They witnessed firsthand America's entry into World War II. And for many it was a baptism of blood.
As a writer at The Californian since the mid-1990s, I have had the honor and privilege of writing about them over the decades.
I'm talking about local survivors of the Japanese attack on Pearl Harbor, which was launched on the morning of Dec. 7, 1941, 77 years ago Friday. When it was over, more than 2,400 Americans lay dead and a large portion of the Pacific fleet was left damaged or destroyed.
On one battleship alone, the USS Arizona, 1,177 men were lost when the hulking vessel capsized and sank in minutes. At nearby Hickam Field and other air bases, 347 aircraft were damaged or destroyed, most without ever leaving the tarmac.
Across the United States, millions of Americans were suddenly shaken from their support of an isolationist foreign policy, a legacy of the horror and perceived meaninglessness of the First World War. The attack at Pearl Harbor would inspire a national commitment to fight and win this second global war.
These men and women — profiled in several stories over several years — were eyewitnesses to this cataclysmic shift in world history.
But nearly all of them are gone now, victims of age and time and, yes, life. And in their absence, a displacement is taking place that surely has happened before. As one generation is replaced by the next, our commemoration of war often shifts to more recent history.
We don't mark the Battle of Bunker Hill during the Revolutionary War. I'd be hard-pressed to name a turning point in the War of 1812. And I can't think of anything about World War I we remember each year, other than the war's end, commemorated on Nov. 11, Armistice Day, which later became Veterans Day.
"I think that is probably a very normal thing," Dick Taylor, the retired director of county veteran services, said of the generational shift.
Taylor's grandfather fought in World War I, his dad served and was wounded during World War II, and Taylor served in the U.S. Marine Corps, just missing Vietnam.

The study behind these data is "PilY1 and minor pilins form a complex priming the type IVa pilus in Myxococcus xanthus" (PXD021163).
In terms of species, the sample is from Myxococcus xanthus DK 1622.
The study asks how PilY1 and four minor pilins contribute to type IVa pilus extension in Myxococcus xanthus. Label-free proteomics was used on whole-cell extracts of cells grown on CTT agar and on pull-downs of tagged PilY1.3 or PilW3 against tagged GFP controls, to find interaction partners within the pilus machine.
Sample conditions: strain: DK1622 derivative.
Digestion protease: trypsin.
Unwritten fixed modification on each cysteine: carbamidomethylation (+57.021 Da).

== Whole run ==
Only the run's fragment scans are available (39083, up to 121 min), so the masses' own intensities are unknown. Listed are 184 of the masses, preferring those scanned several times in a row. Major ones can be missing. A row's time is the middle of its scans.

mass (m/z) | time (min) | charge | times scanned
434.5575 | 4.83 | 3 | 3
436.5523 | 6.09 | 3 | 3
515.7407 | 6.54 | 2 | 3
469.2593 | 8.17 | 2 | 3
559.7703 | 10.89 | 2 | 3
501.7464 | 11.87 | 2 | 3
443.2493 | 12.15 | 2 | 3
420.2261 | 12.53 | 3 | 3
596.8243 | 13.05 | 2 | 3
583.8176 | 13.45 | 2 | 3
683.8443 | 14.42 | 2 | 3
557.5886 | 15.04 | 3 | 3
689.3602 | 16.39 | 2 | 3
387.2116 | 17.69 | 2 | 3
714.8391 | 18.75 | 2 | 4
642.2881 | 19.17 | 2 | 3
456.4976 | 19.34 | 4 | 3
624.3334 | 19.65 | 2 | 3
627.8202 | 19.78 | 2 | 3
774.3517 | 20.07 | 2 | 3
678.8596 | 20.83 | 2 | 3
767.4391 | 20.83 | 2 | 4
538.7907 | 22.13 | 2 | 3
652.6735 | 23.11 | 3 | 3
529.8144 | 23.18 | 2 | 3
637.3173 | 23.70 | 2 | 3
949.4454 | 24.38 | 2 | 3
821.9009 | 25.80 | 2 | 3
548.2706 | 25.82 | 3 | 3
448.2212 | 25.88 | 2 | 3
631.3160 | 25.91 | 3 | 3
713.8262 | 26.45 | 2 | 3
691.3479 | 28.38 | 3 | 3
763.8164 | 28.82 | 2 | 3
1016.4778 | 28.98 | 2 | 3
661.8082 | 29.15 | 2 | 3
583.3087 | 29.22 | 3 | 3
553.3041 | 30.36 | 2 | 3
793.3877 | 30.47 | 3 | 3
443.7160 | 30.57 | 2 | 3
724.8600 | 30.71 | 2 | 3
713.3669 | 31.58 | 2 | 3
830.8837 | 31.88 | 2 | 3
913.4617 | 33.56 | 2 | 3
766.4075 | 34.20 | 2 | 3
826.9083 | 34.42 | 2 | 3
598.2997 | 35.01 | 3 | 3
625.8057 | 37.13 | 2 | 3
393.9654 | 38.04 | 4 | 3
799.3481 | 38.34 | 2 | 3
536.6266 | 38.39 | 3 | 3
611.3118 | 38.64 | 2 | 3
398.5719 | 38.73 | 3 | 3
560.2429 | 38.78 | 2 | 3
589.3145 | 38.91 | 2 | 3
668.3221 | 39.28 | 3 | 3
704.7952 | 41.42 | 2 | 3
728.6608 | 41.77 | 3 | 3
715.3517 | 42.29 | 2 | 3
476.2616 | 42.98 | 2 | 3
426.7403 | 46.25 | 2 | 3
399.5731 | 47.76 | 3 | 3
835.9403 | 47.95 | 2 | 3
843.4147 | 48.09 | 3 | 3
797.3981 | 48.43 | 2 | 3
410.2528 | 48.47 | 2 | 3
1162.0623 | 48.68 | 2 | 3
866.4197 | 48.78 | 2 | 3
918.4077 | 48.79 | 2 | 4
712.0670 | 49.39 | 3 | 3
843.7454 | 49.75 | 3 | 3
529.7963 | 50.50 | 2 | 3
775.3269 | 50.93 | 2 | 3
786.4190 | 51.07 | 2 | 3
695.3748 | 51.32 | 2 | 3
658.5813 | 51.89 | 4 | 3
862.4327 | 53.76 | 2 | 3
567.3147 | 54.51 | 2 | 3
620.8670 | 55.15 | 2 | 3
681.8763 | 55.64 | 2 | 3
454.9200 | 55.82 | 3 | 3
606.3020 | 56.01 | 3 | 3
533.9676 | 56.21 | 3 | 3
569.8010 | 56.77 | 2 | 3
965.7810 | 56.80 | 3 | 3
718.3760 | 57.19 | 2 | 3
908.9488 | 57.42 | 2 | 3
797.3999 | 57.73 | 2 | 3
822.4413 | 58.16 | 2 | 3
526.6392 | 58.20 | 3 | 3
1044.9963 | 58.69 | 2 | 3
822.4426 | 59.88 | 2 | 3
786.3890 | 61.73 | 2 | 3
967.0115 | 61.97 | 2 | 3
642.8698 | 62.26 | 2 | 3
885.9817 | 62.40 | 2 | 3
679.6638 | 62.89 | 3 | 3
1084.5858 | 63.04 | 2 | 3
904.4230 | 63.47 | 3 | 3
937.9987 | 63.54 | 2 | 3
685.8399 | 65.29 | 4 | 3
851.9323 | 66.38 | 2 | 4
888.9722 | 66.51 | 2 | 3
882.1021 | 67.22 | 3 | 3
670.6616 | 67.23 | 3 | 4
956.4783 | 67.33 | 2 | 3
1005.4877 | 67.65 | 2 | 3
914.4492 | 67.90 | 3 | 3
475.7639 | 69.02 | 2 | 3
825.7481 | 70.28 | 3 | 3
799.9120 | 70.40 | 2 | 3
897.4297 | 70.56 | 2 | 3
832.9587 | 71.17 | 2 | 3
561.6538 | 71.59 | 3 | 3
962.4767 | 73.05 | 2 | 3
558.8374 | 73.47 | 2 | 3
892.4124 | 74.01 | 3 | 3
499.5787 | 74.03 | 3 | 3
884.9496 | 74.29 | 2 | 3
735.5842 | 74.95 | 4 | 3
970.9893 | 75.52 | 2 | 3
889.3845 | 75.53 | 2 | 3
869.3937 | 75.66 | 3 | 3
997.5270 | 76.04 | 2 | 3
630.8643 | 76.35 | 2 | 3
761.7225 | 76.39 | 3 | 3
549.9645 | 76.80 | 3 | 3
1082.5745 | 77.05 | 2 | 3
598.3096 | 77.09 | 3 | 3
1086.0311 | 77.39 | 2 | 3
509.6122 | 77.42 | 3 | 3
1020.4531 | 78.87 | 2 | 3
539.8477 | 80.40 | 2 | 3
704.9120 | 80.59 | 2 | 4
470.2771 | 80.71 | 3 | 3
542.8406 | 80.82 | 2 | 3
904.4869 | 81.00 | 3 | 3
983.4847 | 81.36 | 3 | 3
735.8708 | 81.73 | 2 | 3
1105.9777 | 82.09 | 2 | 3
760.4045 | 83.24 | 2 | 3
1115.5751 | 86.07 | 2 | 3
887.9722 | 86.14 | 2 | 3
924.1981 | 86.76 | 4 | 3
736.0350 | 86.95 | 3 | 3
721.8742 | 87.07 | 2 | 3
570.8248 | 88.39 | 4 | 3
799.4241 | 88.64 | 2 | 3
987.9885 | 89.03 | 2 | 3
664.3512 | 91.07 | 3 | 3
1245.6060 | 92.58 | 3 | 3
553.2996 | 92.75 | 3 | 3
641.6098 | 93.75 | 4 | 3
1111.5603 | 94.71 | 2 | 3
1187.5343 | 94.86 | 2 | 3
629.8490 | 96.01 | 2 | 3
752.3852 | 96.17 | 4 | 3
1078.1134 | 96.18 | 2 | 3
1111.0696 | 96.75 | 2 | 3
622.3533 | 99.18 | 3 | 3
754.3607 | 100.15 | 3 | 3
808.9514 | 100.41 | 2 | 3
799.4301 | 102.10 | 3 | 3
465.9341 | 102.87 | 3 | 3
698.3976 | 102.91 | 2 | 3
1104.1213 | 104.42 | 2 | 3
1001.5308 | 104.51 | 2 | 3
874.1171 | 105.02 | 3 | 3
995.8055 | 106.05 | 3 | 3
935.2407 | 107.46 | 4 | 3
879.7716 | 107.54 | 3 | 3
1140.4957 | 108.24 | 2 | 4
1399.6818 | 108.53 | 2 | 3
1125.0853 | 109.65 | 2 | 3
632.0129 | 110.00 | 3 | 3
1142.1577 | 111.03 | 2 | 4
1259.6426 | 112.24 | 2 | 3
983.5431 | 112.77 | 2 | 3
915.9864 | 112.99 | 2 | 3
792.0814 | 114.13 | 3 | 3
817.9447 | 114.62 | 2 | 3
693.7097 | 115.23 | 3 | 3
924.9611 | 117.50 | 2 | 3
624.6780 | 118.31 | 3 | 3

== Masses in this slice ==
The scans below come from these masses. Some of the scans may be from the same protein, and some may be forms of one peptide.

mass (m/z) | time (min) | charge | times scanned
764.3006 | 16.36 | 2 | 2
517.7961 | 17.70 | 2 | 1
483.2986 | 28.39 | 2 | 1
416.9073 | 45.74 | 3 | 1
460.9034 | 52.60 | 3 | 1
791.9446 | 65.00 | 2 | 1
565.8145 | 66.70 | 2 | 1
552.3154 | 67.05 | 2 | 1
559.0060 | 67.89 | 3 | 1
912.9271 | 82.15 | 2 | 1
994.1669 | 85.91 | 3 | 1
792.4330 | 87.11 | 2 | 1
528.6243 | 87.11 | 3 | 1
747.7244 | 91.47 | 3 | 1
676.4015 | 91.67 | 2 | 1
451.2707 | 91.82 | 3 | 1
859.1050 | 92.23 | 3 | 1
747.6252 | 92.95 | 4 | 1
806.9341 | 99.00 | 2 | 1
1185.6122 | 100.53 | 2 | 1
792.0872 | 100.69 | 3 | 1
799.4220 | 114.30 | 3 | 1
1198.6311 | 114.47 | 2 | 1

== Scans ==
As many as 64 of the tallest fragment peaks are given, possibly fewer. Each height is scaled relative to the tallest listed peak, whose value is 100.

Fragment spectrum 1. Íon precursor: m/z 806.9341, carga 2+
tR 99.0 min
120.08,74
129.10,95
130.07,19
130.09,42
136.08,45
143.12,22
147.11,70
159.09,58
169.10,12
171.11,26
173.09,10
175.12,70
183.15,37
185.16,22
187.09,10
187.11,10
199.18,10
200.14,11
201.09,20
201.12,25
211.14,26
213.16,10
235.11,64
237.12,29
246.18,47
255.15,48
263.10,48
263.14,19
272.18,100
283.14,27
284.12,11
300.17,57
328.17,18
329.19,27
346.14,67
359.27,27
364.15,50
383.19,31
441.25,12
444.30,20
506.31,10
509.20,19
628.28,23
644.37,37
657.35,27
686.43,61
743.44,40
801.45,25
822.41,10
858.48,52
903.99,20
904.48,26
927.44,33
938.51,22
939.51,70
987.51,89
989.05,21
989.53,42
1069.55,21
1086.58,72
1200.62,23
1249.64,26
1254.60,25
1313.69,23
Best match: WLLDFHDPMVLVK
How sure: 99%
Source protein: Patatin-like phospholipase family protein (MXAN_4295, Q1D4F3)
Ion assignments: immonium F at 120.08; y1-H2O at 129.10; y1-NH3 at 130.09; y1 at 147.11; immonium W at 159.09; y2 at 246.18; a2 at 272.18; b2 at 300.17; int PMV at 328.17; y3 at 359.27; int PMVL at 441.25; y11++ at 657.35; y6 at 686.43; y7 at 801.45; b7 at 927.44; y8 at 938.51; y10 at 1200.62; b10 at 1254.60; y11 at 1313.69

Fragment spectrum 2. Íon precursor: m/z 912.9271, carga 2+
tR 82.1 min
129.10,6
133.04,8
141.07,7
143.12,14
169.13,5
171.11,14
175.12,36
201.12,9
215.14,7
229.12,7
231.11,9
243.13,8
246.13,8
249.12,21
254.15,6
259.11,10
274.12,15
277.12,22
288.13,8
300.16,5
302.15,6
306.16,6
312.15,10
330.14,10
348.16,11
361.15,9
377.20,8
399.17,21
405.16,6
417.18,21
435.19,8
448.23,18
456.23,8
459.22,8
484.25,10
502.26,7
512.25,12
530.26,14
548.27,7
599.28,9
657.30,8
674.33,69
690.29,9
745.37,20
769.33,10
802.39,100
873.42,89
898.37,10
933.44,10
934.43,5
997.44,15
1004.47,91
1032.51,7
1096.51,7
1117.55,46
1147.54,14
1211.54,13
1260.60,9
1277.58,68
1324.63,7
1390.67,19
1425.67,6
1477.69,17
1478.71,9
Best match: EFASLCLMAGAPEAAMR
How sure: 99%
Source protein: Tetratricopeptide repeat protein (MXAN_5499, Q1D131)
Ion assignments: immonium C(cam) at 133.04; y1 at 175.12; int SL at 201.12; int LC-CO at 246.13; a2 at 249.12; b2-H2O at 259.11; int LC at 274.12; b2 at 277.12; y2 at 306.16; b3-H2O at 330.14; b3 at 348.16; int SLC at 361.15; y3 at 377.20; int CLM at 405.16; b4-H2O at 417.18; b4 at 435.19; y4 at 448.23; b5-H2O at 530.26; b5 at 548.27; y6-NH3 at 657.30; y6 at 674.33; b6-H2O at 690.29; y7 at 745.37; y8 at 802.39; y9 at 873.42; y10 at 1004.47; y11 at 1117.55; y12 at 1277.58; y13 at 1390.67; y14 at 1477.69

But even though his family has a legacy of military service, Taylor said even he knows little about his grandfather's history.
"Admittedly, I don't know much about my dad's father and his World War I service," Taylor said.
But he's always believed that veteran profiles in The Californian and elsewhere help readers stay connected to our history and the role that local men and women have played.
FIRING AT ENEMY PLANES WITH A PISTOL
Joseph Licastro Sr. who would become a professional architect, a private pilot, oil painter, fly fisherman and family man before his death in 2015, was at Pearl that fateful morning.
"He didn't think of himself as a hero," recalled Licastro's son, Joseph Licastro II.
In fact, most of the scores of veterans I've interviewed over the years, have said the same: "Don't call me a hero."
Licastro, a two-year veteran of the Army Air Corps, was jarred awake that Sunday morning by the whining engines of Japanese dive bombers, their machine guns strafing men and planes on the tarmac at Wheeler Army Airfield on the island of Oahu.
He described the scene as "hectic, disorganized.
"There was no leadership," he said. "We kind of ran around in circles."
He saw friends die, planes destroyed and his own barracks go up in a ball of flame.
As Licastro ran for the cover of some trees, an enemy pilot fired at him — and Licastro fired back with his sidearm.
A BOMB BLEW HIM INTO THE SEA
For years, Jesse Biglay, lived near the shores of Isabella Lake in eastern Kern County. But few knew he was standing on the deck of a ship anchored in Pearl Harbor when the roar of incoming aircraft foretold a disaster.